do not expect the single nearest exemplar to answer the query, but rather
that the pool of nearby content will give
the user and/or downstream processes
access to relevant candidates.
As the world’s store of digital images
continues to grow exponentially, and
as novel data-rich approaches to computer vision begin to emerge, fast techniques capable of accurately searching
very large image collections are critical.
The algorithms we have developed aim
to provide robust but scalable image
search, and results show the practical
impact. While motivated by vision problems, these methods are fairly general,
and may be applicable in other domains
where rich features and massive data
collections abound, such as computational biology or text processing.
Looking forward, an important challenge in this research area is to develop
the representations that will scale in
terms of their distinctiveness; once the
space of images is even more densely
populated, relative differences are subtle. At the same time, flexibility is still a
key to handling intra-category variation.
While our search methods can guarantee query-time performance, it is not yet
possible to guarantee a level of discrimination power for the features chosen. In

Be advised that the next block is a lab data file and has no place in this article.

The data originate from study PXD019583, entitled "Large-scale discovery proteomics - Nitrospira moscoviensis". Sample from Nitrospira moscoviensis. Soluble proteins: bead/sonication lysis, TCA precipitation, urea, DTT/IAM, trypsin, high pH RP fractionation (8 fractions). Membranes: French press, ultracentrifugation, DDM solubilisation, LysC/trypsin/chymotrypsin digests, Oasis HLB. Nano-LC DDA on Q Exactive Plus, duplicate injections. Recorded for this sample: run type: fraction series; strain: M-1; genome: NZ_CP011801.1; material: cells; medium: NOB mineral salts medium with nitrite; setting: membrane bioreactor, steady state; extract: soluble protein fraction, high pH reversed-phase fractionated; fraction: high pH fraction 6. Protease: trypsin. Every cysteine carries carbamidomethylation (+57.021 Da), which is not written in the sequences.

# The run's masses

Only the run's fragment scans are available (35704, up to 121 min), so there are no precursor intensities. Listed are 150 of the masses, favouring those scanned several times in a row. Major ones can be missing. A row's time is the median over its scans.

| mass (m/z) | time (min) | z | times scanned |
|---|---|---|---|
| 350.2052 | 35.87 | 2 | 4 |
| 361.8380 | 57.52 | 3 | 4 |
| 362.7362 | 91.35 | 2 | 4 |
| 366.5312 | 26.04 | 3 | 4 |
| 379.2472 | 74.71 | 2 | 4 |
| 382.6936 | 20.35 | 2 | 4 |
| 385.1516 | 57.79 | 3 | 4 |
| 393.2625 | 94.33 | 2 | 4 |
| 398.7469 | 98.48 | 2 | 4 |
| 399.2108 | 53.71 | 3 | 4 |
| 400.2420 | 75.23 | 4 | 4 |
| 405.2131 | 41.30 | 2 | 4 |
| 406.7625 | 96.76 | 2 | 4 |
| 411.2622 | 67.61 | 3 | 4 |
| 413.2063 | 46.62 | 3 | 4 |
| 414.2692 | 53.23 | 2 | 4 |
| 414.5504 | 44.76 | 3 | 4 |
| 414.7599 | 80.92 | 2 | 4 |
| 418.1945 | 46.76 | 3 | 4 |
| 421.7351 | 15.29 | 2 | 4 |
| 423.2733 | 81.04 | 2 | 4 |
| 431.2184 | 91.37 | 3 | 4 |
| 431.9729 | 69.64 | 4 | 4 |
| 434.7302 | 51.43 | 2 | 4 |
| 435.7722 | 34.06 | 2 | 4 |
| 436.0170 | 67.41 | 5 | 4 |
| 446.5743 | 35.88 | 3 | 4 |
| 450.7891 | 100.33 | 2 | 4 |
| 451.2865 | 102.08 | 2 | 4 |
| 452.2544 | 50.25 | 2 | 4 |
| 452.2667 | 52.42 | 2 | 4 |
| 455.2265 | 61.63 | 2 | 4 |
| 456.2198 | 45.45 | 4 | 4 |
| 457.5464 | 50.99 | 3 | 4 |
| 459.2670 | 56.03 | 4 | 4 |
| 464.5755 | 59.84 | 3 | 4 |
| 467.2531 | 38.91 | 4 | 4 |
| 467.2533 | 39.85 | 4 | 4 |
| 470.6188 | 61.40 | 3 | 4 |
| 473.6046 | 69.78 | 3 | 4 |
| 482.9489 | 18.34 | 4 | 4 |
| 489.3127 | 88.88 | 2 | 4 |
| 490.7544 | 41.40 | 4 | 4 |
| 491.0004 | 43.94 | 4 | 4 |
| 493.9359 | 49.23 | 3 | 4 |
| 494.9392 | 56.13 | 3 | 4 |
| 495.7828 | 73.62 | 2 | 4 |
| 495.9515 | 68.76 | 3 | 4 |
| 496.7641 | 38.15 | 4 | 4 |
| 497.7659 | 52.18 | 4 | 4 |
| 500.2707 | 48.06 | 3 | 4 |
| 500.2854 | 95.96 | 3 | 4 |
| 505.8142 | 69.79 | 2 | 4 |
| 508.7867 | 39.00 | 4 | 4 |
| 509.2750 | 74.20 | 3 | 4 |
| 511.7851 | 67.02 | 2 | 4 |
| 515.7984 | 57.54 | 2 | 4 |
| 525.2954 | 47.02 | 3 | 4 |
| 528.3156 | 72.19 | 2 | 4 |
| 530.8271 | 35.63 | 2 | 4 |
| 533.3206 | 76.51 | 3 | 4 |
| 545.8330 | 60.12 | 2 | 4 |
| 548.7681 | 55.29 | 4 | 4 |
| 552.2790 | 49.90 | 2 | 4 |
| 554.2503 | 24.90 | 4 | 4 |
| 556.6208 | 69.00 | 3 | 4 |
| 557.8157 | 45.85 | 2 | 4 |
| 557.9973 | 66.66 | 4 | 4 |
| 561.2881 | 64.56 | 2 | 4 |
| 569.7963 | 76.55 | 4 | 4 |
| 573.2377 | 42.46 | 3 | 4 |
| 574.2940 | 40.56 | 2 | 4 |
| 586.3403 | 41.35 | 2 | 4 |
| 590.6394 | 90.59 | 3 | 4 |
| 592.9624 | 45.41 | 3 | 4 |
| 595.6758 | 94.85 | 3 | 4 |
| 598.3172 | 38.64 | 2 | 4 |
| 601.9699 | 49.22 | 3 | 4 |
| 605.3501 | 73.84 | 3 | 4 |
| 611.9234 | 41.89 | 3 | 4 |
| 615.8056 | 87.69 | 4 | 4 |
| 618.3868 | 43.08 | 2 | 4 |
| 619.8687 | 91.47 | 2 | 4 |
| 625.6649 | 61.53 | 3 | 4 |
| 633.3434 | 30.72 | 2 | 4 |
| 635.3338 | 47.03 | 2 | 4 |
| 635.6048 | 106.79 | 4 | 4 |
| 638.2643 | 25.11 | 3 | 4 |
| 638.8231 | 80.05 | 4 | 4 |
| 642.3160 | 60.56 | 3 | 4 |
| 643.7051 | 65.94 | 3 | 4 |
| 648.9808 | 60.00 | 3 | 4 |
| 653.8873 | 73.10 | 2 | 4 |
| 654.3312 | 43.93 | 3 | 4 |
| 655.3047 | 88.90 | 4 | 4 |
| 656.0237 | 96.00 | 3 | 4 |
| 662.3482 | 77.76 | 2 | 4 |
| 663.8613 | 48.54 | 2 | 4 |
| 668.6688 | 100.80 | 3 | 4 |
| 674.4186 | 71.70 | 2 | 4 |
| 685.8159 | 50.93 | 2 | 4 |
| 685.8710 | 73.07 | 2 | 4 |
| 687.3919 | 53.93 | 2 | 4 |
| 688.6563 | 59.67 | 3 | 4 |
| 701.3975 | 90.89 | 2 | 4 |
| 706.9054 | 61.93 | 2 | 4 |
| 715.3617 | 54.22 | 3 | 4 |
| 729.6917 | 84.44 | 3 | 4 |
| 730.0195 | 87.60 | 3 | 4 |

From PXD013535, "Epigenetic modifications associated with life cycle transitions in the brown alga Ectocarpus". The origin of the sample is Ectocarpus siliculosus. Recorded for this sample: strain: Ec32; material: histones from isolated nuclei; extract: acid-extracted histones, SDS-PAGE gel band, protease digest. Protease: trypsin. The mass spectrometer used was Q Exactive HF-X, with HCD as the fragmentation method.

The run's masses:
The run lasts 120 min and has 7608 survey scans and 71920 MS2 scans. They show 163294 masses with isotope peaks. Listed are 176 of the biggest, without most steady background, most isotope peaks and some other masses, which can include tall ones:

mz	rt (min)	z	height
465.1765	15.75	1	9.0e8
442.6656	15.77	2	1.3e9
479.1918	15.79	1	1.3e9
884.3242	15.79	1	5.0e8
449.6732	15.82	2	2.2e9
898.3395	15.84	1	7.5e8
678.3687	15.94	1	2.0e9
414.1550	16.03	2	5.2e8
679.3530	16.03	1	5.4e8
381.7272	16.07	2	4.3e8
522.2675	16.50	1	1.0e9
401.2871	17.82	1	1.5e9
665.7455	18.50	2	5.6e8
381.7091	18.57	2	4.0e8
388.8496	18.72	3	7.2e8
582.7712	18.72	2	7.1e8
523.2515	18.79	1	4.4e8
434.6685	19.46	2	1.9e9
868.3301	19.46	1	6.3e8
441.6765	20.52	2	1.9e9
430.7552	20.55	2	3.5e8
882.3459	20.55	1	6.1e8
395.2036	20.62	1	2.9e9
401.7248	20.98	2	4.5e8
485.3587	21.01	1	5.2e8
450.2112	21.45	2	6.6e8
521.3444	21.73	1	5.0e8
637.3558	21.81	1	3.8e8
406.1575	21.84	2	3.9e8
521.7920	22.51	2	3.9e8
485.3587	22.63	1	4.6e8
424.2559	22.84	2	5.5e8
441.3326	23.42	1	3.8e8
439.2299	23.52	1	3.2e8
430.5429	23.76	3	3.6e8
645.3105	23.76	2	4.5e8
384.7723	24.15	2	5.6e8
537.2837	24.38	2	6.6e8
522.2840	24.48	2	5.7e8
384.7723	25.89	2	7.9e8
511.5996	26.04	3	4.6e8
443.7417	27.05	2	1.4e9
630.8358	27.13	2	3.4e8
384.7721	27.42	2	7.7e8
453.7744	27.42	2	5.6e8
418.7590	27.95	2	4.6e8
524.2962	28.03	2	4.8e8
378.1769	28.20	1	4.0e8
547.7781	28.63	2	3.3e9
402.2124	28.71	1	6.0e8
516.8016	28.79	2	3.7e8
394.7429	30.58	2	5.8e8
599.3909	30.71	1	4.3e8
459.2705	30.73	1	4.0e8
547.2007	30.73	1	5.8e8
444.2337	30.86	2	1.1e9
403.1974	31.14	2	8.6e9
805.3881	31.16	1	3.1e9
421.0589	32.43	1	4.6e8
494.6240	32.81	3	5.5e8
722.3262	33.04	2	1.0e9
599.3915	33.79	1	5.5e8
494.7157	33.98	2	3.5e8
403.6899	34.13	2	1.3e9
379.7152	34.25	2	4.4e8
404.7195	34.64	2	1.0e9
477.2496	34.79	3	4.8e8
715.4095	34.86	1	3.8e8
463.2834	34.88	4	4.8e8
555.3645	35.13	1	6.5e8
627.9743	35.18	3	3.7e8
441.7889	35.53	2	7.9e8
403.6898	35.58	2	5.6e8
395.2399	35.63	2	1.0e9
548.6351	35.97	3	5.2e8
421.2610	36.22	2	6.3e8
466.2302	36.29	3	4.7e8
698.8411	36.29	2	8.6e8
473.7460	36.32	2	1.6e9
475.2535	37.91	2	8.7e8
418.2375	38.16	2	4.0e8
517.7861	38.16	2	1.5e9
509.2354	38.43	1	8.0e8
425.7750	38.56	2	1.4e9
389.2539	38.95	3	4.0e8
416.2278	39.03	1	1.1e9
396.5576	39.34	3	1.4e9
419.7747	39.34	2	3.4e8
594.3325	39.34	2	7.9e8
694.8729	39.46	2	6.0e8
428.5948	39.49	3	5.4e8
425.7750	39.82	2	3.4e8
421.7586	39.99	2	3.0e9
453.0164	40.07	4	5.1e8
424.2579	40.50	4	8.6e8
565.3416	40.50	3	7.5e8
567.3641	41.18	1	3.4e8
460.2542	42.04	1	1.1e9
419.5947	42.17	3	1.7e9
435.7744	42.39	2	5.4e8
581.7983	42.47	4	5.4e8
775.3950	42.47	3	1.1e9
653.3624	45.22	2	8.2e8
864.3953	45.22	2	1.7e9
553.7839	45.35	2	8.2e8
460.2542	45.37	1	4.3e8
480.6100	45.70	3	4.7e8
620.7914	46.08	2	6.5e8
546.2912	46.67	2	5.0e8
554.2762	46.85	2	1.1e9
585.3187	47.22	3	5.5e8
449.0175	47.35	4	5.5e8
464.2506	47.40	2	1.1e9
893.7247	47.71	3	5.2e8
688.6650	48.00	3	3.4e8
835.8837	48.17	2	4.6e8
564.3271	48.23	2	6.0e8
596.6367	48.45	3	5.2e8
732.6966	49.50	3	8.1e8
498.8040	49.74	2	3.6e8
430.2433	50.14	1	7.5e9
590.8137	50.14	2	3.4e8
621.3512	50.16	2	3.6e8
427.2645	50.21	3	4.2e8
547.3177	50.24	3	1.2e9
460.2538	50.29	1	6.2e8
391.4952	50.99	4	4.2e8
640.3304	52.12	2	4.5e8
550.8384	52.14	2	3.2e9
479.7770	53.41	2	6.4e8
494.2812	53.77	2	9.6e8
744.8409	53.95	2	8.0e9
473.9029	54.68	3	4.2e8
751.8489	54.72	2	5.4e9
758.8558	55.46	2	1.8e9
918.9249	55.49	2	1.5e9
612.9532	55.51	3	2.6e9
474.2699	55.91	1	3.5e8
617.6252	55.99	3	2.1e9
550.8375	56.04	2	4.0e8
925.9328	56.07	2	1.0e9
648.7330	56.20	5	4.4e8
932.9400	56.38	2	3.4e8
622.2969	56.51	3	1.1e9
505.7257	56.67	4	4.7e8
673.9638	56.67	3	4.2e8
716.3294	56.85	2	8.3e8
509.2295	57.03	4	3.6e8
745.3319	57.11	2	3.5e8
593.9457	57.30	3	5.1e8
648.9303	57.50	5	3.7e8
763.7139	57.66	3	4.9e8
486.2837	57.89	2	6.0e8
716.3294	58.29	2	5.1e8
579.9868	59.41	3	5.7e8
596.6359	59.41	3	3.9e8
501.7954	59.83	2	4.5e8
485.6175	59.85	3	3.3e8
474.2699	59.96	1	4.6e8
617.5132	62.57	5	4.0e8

addition, a practical issue for evaluating algorithms in this space is the difficulty of quantifying accuracy for truly
massive databases; the data itself is easy
to come by, but without ground truth
annotations, it is unclear how to rigorously evaluate performance.
An interesting aspect of the image
search problem is the subjectivity
related to a real user’s perception of the
quality of a retrieval. We can objectively
quantify accuracy in terms of the cate-
gories contained in a retrieved image,
which is helpful to systematically
validate progress. Moreover, example-
based search often serves as one useful
stage in a larger pipeline with further
processing downstream. Nonetheless,
when end users are in the loop, the per-
ception of quality may vary. On the eval-
uation side, this uncertainty could be
addressed by collecting user apprais-
als of similarity, as is more standard in
natural language processing. In terms
of the algorithms themselves, however,
one can also exploit classic feedback
and query-refinement devices to tailor
retrieval toward the current user. For
example, we could construct learned
image metrics with constraints that
target the preferences of a given user or
group of users.
I am fortunate to have worked with
a number of terrific collaborators
throughout the various stages of
the projects overviewed in this article—in particular, Trevor Darrell,
Prateek Jain, and Brian Kulis. This
research was supported in part by
NSF CAREER IIS-0747356, Microsoft
Research, and the Henry Luce
Foundation. I would like to thank
Kathryn McKinley and Yong Jae Lee
for feedback on previous drafts, as
well as the anonymous reviewers for
their helpful comments. Thanks to
the following Flickr users for sharing their photos under the Creative
Commons license: belgian-choco-late, c.j.b., edwinn. 11, piston9, sta-
minaplus100, rick-yrhodes, Rick
Smit, Krikit, Vanessa Pike-Russell,
Will Ellis, Yvonne in Willowick Ohio,
robertpaulyoung, lin padgham,
tkcrash123, jennifrog, Zemzina,
Irene2005, and CmdrGravy.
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Kristen Grauman ( firstname.lastname@example.org) is an
assistant professor in the Department of Computer
Science at the university of Texas at Austin.